He found many ways to repay that debt. In 1991, at a moment when he himself might have received the Nobel Peace Prize for leading the Velvet Revolution, he campaigned successfully for it to be awarded to Burmese activist Aung San Suu Kyi and remained a steadfast supporter of the Burmese democracy movement. He termed Alexander Lukashenko’s regime in Belarus “the disgrace of Europe” and extended moral and practical solidarity to the opposition there. He developed a deep connection with Paya’s Varela Project,which pressed for free elections and other basic rights in Cuba; and he established the International Committee for Democracy in Cuba, recruiting to it ex-presidents, members of parliament and distinguished writers from throughout Latin America and Europe. He co-authored a report applying the “responsibility to protect” doctrine to the totalitarian system in North Korea, And he led the successful international campaign to give the Chinese writer Liu Xiaobo the Nobel Peace Prize, launching it with an open letter to Chinese President Hu Jintao demanding Liu’s release from prison. The letter was delivered on Jan. 6, 2010, the 33rd anniversary of the day Havel himself was arrested for delivering the democracy manifesto Charter 77 to the Prague Castle.
Havel performed these and other acts of solidarity with a distinct selflessness. The Iranian exile Ladan Boroumand recalls how Havel used an occasion when he was being honored at the Library of Congress in 2007 “to give visibility and support to obscure dissidents from around the world, men and women known to no one but the security forces in their respective countries.” Just 10 days ago in Prague, the Havel Library organized a similar forum for dissidents from Syria, Burma, Cuba and the Uyghur region of China.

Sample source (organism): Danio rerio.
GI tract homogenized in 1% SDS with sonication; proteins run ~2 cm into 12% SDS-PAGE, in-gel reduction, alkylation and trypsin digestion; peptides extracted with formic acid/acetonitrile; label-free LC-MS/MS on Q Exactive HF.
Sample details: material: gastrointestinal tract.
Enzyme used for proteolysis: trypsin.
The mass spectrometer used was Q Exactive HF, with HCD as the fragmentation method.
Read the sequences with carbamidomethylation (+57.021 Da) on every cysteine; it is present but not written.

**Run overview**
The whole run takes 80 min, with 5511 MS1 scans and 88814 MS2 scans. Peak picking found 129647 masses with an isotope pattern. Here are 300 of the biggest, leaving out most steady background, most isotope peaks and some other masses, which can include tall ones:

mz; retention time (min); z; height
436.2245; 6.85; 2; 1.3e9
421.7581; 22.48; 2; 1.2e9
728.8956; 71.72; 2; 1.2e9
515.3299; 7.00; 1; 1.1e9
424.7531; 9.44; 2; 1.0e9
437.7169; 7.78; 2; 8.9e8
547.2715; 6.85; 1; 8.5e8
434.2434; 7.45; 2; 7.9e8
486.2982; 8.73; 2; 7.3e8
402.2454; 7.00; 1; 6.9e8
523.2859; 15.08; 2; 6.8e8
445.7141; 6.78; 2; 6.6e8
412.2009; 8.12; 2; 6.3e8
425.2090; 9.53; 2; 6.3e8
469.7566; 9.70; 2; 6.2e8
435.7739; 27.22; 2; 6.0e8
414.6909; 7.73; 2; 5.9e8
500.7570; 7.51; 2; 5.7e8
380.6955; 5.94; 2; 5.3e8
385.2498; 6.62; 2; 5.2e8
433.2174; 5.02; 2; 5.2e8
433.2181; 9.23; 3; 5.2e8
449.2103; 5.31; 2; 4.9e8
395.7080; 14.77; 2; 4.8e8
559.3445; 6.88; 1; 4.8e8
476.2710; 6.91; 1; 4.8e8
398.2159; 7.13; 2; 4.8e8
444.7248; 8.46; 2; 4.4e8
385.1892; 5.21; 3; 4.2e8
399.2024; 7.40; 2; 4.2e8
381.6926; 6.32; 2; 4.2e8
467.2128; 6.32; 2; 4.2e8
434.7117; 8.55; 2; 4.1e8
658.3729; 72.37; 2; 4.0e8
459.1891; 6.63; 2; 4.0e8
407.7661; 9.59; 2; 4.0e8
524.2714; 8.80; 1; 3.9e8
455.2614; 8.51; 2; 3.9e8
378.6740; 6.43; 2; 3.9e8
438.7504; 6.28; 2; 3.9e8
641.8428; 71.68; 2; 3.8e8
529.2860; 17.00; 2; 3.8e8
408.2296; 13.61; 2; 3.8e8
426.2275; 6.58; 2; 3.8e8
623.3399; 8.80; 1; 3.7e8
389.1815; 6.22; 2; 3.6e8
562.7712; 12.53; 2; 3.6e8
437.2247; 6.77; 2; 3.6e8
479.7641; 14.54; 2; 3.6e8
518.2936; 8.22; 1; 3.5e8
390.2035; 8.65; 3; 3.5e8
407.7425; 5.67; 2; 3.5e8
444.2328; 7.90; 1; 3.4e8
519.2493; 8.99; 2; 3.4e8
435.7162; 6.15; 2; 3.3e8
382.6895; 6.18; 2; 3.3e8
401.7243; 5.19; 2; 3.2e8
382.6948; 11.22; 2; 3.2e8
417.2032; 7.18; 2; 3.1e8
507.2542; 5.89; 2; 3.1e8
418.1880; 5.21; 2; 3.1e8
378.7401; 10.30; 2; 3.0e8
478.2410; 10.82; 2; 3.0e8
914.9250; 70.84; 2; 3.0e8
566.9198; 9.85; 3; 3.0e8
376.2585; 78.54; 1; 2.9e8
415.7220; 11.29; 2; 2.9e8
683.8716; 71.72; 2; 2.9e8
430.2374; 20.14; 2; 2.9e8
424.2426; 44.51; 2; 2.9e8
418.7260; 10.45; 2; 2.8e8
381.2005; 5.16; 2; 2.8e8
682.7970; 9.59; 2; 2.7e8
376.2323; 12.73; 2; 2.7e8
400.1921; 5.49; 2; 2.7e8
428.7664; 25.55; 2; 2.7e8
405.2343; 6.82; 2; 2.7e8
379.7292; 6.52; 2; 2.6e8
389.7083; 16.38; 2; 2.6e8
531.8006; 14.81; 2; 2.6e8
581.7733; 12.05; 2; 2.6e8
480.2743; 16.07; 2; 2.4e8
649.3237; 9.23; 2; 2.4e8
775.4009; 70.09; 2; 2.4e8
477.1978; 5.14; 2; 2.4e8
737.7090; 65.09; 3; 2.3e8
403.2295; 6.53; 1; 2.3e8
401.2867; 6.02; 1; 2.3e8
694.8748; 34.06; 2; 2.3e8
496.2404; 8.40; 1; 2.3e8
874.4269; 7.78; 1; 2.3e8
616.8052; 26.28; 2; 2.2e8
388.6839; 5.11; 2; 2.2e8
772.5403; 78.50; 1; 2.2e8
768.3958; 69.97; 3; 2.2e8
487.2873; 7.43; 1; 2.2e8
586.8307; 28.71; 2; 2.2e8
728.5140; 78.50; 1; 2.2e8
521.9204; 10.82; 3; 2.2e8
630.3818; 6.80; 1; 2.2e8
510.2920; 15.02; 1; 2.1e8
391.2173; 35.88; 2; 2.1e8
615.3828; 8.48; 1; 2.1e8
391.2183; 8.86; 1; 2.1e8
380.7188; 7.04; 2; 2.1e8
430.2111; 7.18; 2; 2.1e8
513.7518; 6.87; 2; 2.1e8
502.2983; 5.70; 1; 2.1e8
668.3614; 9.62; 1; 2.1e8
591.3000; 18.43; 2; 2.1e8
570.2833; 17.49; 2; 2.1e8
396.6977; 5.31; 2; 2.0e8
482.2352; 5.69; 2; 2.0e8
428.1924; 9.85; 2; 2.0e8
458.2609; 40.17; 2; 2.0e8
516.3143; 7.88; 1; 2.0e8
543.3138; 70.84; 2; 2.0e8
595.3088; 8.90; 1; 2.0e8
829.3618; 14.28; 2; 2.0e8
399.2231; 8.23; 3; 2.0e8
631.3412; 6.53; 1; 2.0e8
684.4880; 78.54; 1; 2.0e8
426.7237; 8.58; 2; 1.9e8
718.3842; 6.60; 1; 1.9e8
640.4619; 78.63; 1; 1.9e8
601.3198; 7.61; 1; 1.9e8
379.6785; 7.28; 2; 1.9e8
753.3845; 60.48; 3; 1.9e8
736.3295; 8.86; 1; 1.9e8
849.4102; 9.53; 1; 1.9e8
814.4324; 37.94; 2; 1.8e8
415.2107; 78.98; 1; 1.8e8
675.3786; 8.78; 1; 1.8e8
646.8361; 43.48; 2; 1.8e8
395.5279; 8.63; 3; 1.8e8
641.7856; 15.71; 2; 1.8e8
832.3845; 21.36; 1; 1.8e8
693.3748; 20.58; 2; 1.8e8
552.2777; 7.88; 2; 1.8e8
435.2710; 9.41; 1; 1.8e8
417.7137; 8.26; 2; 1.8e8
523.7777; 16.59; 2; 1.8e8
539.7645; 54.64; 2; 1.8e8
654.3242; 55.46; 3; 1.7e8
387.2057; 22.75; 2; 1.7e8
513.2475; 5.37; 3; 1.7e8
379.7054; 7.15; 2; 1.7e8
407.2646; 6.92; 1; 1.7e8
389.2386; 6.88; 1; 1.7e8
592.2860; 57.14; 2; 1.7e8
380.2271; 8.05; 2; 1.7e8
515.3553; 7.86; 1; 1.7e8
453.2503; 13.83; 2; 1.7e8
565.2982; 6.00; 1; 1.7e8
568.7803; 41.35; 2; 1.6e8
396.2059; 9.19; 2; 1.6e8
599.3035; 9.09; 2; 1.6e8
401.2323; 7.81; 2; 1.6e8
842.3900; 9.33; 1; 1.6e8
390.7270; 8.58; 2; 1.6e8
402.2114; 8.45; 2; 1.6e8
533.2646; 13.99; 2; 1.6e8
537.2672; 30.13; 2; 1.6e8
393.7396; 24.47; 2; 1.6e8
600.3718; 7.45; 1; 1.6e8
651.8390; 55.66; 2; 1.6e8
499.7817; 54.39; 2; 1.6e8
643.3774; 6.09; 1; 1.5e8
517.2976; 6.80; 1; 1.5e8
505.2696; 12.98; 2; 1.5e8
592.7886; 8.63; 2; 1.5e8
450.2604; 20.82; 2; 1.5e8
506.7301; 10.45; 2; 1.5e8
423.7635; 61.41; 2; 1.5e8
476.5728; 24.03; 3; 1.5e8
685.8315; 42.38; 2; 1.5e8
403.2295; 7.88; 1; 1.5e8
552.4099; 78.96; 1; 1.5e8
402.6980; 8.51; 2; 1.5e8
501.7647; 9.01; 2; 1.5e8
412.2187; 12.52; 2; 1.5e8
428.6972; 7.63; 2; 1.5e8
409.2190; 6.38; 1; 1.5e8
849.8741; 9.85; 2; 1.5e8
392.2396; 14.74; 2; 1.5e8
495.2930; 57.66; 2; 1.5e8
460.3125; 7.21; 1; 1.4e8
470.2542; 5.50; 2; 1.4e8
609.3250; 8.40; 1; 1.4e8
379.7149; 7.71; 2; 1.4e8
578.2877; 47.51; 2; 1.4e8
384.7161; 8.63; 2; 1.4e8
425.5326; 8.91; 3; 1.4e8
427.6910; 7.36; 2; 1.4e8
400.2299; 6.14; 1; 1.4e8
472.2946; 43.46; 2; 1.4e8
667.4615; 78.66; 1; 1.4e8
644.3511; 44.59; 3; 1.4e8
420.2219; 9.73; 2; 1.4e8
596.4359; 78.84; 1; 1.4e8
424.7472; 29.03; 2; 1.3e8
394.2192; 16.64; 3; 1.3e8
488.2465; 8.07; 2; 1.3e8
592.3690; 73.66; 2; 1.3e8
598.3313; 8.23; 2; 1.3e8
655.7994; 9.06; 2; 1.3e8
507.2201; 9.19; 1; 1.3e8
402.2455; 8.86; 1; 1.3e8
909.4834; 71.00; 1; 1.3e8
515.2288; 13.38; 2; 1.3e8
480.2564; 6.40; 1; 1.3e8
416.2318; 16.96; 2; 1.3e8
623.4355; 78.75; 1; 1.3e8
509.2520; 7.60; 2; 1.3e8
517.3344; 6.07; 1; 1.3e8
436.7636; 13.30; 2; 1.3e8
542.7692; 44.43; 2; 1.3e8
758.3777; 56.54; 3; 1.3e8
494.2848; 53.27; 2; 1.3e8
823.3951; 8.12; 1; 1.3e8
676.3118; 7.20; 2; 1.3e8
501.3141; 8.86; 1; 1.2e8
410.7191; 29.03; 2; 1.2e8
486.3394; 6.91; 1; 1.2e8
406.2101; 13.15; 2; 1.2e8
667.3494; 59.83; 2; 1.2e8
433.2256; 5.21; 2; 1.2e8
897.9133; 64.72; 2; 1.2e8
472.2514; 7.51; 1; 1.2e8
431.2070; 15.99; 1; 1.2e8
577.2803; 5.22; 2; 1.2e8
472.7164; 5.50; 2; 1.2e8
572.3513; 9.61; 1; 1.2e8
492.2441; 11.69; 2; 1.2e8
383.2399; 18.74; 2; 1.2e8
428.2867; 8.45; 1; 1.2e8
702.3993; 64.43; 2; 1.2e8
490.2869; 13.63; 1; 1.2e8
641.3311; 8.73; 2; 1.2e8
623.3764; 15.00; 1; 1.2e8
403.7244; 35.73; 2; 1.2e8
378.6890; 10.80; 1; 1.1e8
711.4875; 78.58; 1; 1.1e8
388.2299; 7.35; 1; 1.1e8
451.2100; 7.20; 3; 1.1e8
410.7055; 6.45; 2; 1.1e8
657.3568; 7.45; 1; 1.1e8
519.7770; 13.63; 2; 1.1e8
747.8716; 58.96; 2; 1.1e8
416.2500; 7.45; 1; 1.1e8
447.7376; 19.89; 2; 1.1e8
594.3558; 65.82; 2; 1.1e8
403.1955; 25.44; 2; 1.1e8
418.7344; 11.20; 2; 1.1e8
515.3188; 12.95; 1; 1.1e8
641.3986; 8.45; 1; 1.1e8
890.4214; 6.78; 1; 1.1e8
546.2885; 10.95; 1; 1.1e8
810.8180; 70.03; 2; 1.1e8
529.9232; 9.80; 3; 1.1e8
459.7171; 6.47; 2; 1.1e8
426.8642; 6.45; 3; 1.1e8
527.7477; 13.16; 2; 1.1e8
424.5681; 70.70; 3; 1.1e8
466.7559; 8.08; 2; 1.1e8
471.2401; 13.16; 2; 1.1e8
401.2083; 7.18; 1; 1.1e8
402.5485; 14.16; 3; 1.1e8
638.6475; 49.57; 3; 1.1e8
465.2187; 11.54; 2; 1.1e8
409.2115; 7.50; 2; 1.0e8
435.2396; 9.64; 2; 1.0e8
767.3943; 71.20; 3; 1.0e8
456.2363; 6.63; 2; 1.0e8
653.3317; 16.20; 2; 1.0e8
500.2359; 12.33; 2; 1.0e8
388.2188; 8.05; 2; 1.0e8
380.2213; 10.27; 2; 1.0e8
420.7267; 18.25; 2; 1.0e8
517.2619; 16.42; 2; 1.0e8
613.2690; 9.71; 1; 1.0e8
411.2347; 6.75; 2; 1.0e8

Increasingly in his later years, Havel was in a constant search for spirituality. He was not religious in a formal way, but he was repelled by “the relativization of moral norms” and believed that all the values he cherished would be lost if modern man could not rediscover “his transcendental anchor.” He called the institutions of democracy “merely technical instruments that enable man to live in dignity, freedom and responsibility. But in and of themselves, they cannot guarantee his dignity, freedom and responsibility. The source of this basic human potential lies elsewhere: in man’s relationship to that which transcends him.” This spiritual dimension, he believed, is also what gives democracy its “universal resonance,” since it is what “connects all cultures and in fact all humanity.”
Havel died as he had lived — acting in solidarity and searching for the spiritual. In his last days, when he was extremely frail, he gathered his strength for two final acts — to meet once again with his good friend the Dalai Lama and to call upon the Russian opposition to unite after the recent elections. He was tended to by a nun, who sat quietly by his bedside during his last weeks.
In his great dissident essay “The Power of the Powerless,” Havel wrote of the threat that people “living in truth” pose to a system built on lies. He saw the communist system fall, as he expected it would. And in the decades that followed, when others settled for living in the half-truths of everyday politics, Havel found a way to continue living in truth. He is now gone, but he leaves a moral and intellectual legacy that is unsurpassed, and a model of how one can live in truth amid all the messiness and compromises of democratic politics. He was an inspiration and will remain so.